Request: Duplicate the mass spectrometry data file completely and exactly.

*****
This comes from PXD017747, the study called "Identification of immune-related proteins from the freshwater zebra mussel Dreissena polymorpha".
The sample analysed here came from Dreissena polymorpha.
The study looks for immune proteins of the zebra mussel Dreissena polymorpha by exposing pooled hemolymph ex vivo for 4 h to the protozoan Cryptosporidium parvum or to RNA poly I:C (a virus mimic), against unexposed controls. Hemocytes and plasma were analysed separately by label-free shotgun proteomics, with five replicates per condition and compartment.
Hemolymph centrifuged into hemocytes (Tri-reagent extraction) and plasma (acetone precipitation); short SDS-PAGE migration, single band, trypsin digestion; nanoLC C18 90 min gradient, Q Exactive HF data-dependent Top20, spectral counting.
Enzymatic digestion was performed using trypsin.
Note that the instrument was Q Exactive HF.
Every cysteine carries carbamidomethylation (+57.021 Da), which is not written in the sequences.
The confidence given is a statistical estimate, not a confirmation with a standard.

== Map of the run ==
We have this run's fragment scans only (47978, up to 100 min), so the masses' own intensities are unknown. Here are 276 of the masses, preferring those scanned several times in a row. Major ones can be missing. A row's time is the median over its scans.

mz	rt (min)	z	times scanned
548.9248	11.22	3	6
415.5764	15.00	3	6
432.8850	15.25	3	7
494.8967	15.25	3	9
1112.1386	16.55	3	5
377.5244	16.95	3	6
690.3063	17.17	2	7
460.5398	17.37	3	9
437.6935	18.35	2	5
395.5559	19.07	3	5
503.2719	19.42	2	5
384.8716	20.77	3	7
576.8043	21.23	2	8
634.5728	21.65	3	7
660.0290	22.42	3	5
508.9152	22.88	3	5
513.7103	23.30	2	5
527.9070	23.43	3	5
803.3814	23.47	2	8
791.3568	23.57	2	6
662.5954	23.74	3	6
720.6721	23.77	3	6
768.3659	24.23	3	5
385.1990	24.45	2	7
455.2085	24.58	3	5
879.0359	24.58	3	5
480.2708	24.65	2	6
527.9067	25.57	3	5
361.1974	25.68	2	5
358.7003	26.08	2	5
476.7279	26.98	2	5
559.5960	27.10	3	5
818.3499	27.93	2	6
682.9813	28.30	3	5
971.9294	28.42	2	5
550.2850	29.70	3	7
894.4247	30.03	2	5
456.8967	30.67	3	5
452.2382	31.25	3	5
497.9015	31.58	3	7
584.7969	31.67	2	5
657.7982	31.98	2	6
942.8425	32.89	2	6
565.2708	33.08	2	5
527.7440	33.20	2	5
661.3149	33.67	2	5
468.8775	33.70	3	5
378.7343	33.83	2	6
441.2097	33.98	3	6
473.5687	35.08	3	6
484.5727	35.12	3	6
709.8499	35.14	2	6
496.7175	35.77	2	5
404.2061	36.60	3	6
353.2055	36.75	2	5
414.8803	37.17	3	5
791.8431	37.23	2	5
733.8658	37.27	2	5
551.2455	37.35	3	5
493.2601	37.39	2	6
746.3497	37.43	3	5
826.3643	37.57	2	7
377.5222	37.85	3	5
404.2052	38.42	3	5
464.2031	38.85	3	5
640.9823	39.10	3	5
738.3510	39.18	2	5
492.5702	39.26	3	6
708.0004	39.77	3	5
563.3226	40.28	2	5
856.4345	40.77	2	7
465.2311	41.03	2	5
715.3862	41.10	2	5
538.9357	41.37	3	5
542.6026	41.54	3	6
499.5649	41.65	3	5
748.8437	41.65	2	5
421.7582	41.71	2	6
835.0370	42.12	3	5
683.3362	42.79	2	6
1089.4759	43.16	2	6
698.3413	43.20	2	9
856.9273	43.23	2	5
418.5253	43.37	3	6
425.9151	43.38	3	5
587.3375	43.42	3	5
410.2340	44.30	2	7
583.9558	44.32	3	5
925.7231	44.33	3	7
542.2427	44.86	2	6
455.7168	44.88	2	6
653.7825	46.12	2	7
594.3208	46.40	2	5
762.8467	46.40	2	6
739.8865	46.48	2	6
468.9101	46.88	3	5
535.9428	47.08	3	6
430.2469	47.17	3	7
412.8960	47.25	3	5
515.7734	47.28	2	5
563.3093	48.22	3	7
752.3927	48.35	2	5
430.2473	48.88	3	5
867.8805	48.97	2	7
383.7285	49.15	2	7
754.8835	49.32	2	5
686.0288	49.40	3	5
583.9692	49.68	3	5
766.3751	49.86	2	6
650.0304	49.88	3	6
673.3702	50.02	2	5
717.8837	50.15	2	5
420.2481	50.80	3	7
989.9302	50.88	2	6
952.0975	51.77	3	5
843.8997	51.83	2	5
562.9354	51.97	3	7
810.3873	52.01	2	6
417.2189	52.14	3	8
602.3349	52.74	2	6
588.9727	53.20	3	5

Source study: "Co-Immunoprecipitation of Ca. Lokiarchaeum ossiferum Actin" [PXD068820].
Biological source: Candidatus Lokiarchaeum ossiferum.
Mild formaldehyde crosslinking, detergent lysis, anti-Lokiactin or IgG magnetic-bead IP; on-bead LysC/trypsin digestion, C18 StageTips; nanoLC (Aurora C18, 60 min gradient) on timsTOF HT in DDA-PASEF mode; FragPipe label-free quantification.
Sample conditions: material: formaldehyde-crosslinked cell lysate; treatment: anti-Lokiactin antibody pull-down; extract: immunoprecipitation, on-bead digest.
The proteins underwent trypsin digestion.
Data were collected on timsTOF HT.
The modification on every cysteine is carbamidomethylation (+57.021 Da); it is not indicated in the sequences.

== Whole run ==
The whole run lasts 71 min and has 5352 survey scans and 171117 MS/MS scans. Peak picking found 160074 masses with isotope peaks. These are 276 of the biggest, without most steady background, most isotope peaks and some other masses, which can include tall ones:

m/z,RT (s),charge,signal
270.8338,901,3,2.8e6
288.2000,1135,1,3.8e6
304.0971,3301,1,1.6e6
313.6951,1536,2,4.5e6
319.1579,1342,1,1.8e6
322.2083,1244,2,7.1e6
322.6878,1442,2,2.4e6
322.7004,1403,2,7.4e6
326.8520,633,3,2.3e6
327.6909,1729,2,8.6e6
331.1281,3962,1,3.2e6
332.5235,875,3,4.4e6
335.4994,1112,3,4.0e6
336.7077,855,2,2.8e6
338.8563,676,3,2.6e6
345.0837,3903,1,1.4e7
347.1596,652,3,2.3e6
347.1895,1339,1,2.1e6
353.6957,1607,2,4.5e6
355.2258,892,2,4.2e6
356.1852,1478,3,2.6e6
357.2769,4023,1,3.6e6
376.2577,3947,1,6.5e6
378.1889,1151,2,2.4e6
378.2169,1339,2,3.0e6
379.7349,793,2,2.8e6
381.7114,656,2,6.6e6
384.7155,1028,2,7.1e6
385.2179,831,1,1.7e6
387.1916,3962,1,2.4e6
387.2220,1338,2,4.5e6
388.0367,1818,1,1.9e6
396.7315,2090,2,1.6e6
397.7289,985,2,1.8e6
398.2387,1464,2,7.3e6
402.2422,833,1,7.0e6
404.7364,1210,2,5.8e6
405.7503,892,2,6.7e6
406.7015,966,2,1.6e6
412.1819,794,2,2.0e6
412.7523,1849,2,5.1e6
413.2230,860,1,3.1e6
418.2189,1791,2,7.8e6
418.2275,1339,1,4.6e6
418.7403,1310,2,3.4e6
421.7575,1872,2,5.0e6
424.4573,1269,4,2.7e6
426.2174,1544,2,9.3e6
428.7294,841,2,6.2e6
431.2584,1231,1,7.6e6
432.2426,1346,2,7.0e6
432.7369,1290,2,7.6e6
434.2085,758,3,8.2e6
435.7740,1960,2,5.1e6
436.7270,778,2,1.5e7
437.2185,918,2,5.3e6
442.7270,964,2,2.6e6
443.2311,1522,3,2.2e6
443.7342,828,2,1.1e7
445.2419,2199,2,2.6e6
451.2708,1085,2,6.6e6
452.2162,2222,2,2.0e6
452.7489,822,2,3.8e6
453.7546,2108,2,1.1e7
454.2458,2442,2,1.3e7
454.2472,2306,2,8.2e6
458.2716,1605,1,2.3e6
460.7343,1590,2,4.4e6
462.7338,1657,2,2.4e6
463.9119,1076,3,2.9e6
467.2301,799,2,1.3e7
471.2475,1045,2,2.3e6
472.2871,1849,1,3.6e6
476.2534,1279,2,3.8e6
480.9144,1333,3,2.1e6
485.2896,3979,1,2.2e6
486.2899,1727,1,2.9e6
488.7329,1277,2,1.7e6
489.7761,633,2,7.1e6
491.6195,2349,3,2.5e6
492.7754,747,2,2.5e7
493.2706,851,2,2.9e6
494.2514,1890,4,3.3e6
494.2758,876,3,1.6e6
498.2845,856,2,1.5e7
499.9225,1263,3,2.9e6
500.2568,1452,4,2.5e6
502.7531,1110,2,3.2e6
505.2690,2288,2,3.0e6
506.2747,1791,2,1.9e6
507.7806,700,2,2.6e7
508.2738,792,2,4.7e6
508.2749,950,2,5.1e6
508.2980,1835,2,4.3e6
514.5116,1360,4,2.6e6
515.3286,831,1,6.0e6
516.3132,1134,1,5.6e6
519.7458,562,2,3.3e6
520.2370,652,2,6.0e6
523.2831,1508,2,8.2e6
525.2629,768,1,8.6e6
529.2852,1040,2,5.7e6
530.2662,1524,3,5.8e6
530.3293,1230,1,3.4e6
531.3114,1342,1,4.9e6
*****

This comes from PXD017747, the study called "Identification of immune-related proteins from the freshwater zebra mussel Dreissena polymorpha".
The sample analysed here came from Dreissena polymorpha.
The study looks for immune proteins of the zebra mussel Dreissena polymorpha by exposing pooled hemolymph ex vivo for 4 h to the protozoan Cryptosporidium parvum or to RNA poly I:C (a virus mimic), against unexposed controls. Hemocytes and plasma were analysed separately by label-free shotgun proteomics, with five replicates per condition and compartment.
Hemolymph centrifuged into hemocytes (Tri-reagent extraction) and plasma (acetone precipitation); short SDS-PAGE migration, single band, trypsin digestion; nanoLC C18 90 min gradient, Q Exactive HF data-dependent Top20, spectral counting.
Enzymatic digestion was performed using trypsin.
Note that the instrument was Q Exactive HF.
Every cysteine carries carbamidomethylation (+57.021 Da), which is not written in the sequences.
The confidence given is a statistical estimate, not a confirmation with a standard.

== Map of the run ==
We have this run's fragment scans only (47978, up to 100 min), so the masses' own intensities are unknown. Here are 276 of the masses, preferring those scanned several times in a row. Major ones can be missing. A row's time is the median over its scans.

mz	rt (min)	z	times scanned
548.9248	11.22	3	6
415.5764	15.00	3	6
432.8850	15.25	3	7
494.8967	15.25	3	9
1112.1386	16.55	3	5
377.5244	16.95	3	6
690.3063	17.17	2	7
460.5398	17.37	3	9
437.6935	18.35	2	5
395.5559	19.07	3	5
503.2719	19.42	2	5
384.8716	20.77	3	7
576.8043	21.23	2	8
634.5728	21.65	3	7
660.0290	22.42	3	5
508.9152	22.88	3	5
513.7103	23.30	2	5
527.9070	23.43	3	5
803.3814	23.47	2	8
791.3568	23.57	2	6
662.5954	23.74	3	6
720.6721	23.77	3	6
768.3659	24.23	3	5
385.1990	24.45	2	7
455.2085	24.58	3	5
879.0359	24.58	3	5
480.2708	24.65	2	6
527.9067	25.57	3	5
361.1974	25.68	2	5
358.7003	26.08	2	5
476.7279	26.98	2	5
559.5960	27.10	3	5
818.3499	27.93	2	6
682.9813	28.30	3	5
971.9294	28.42	2	5
550.2850	29.70	3	7
894.4247	30.03	2	5
456.8967	30.67	3	5
452.2382	31.25	3	5
497.9015	31.58	3	7
584.7969	31.67	2	5
657.7982	31.98	2	6
942.8425	32.89	2	6
565.2708	33.08	2	5
527.7440	33.20	2	5
661.3149	33.67	2	5
468.8775	33.70	3	5
378.7343	33.83	2	6
441.2097	33.98	3	6
473.5687	35.08	3	6
484.5727	35.12	3	6
709.8499	35.14	2	6
496.7175	35.77	2	5
404.2061	36.60	3	6
353.2055	36.75	2	5
414.8803	37.17	3	5
791.8431	37.23	2	5
733.8658	37.27	2	5
551.2455	37.35	3	5
493.2601	37.39	2	6
746.3497	37.43	3	5
826.3643	37.57	2	7
377.5222	37.85	3	5
404.2052	38.42	3	5
464.2031	38.85	3	5
640.9823	39.10	3	5
738.3510	39.18	2	5
492.5702	39.26	3	6
708.0004	39.77	3	5
563.3226	40.28	2	5
856.4345	40.77	2	7
465.2311	41.03	2	5
715.3862	41.10	2	5
538.9357	41.37	3	5
542.6026	41.54	3	6
499.5649	41.65	3	5
748.8437	41.65	2	5
421.7582	41.71	2	6
835.0370	42.12	3	5
683.3362	42.79	2	6
1089.4759	43.16	2	6
698.3413	43.20	2	9
856.9273	43.23	2	5
418.5253	43.37	3	6
425.9151	43.38	3	5
587.3375	43.42	3	5
410.2340	44.30	2	7
583.9558	44.32	3	5
925.7231	44.33	3	7
542.2427	44.86	2	6
455.7168	44.88	2	6
653.7825	46.12	2	7
594.3208	46.40	2	5
762.8467	46.40	2	6
739.8865	46.48	2	6
468.9101	46.88	3	5
535.9428	47.08	3	6
430.2469	47.17	3	7
412.8960	47.25	3	5
515.7734	47.28	2	5
563.3093	48.22	3	7
752.3927	48.35	2	5
430.2473	48.88	3	5
867.8805	48.97	2	7
383.7285	49.15	2	7
754.8835	49.32	2	5
686.0288	49.40	3	5
583.9692	49.68	3	5
766.3751	49.86	2	6
650.0304	49.88	3	6
673.3702	50.02	2	5
717.8837	50.15	2	5
420.2481	50.80	3	7
989.9302	50.88	2	6
952.0975	51.77	3	5
843.8997	51.83	2	5
562.9354	51.97	3	7
810.3873	52.01	2	6
417.2189	52.14	3	8
602.3349	52.74	2	6
588.9727	53.20	3	5

Source study: "Co-Immunoprecipitation of Ca. Lokiarchaeum ossiferum Actin" [PXD068820].
Biological source: Candidatus Lokiarchaeum ossiferum.
Mild formaldehyde crosslinking, detergent lysis, anti-Lokiactin or IgG magnetic-bead IP; on-bead LysC/trypsin digestion, C18 StageTips; nanoLC (Aurora C18, 60 min gradient) on timsTOF HT in DDA-PASEF mode; FragPipe label-free quantification.
Sample conditions: material: formaldehyde-crosslinked cell lysate; treatment: anti-Lokiactin antibody pull-down; extract: immunoprecipitation, on-bead digest.
The proteins underwent trypsin digestion.
Data were collected on timsTOF HT.
The modification on every cysteine is carbamidomethylation (+57.021 Da); it is not indicated in the sequences.

== Whole run ==
The whole run lasts 71 min and has 5352 survey scans and 171117 MS/MS scans. Peak picking found 160074 masses with isotope peaks. These are 276 of the biggest, without most steady background, most isotope peaks and some other masses, which can include tall ones:

m/z,RT (s),charge,signal
270.8338,901,3,2.8e6
288.2000,1135,1,3.8e6
304.0971,3301,1,1.6e6
313.6951,1536,2,4.5e6
319.1579,1342,1,1.8e6
322.2083,1244,2,7.1e6
322.6878,1442,2,2.4e6
322.7004,1403,2,7.4e6
326.8520,633,3,2.3e6
327.6909,1729,2,8.6e6
331.1281,3962,1,3.2e6
332.5235,875,3,4.4e6
335.4994,1112,3,4.0e6
336.7077,855,2,2.8e6
338.8563,676,3,2.6e6
345.0837,3903,1,1.4e7
347.1596,652,3,2.3e6
347.1895,1339,1,2.1e6
353.6957,1607,2,4.5e6
355.2258,892,2,4.2e6
356.1852,1478,3,2.6e6
357.2769,4023,1,3.6e6
376.2577,3947,1,6.5e6
378.1889,1151,2,2.4e6
378.2169,1339,2,3.0e6
379.7349,793,2,2.8e6
381.7114,656,2,6.6e6
384.7155,1028,2,7.1e6
385.2179,831,1,1.7e6
387.1916,3962,1,2.4e6
387.2220,1338,2,4.5e6
388.0367,1818,1,1.9e6
396.7315,2090,2,1.6e6
397.7289,985,2,1.8e6
398.2387,1464,2,7.3e6
402.2422,833,1,7.0e6
404.7364,1210,2,5.8e6
405.7503,892,2,6.7e6
406.7015,966,2,1.6e6
412.1819,794,2,2.0e6
412.7523,1849,2,5.1e6
413.2230,860,1,3.1e6
418.2189,1791,2,7.8e6
418.2275,1339,1,4.6e6
418.7403,1310,2,3.4e6
421.7575,1872,2,5.0e6
424.4573,1269,4,2.7e6
426.2174,1544,2,9.3e6
428.7294,841,2,6.2e6
431.2584,1231,1,7.6e6
432.2426,1346,2,7.0e6
432.7369,1290,2,7.6e6
434.2085,758,3,8.2e6
435.7740,1960,2,5.1e6
436.7270,778,2,1.5e7
437.2185,918,2,5.3e6
442.7270,964,2,2.6e6
443.2311,1522,3,2.2e6
443.7342,828,2,1.1e7
445.2419,2199,2,2.6e6
451.2708,1085,2,6.6e6
452.2162,2222,2,2.0e6
452.7489,822,2,3.8e6
453.7546,2108,2,1.1e7
454.2458,2442,2,1.3e7
454.2472,2306,2,8.2e6
458.2716,1605,1,2.3e6
460.7343,1590,2,4.4e6
462.7338,1657,2,2.4e6
463.9119,1076,3,2.9e6
467.2301,799,2,1.3e7
471.2475,1045,2,2.3e6
472.2871,1849,1,3.6e6
476.2534,1279,2,3.8e6
480.9144,1333,3,2.1e6
485.2896,3979,1,2.2e6
486.2899,1727,1,2.9e6
488.7329,1277,2,1.7e6
489.7761,633,2,7.1e6
491.6195,2349,3,2.5e6
492.7754,747,2,2.5e7
493.2706,851,2,2.9e6
494.2514,1890,4,3.3e6
494.2758,876,3,1.6e6
498.2845,856,2,1.5e7
499.9225,1263,3,2.9e6
500.2568,1452,4,2.5e6
502.7531,1110,2,3.2e6
505.2690,2288,2,3.0e6
506.2747,1791,2,1.9e6
507.7806,700,2,2.6e7
508.2738,792,2,4.7e6
508.2749,950,2,5.1e6
508.2980,1835,2,4.3e6
514.5116,1360,4,2.6e6
515.3286,831,1,6.0e6
516.3132,1134,1,5.6e6
519.7458,562,2,3.3e6
520.2370,652,2,6.0e6
523.2831,1508,2,8.2e6
525.2629,768,1,8.6e6
529.2852,1040,2,5.7e6
530.2662,1524,3,5.8e6
530.3293,1230,1,3.4e6
531.3114,1342,1,4.9e6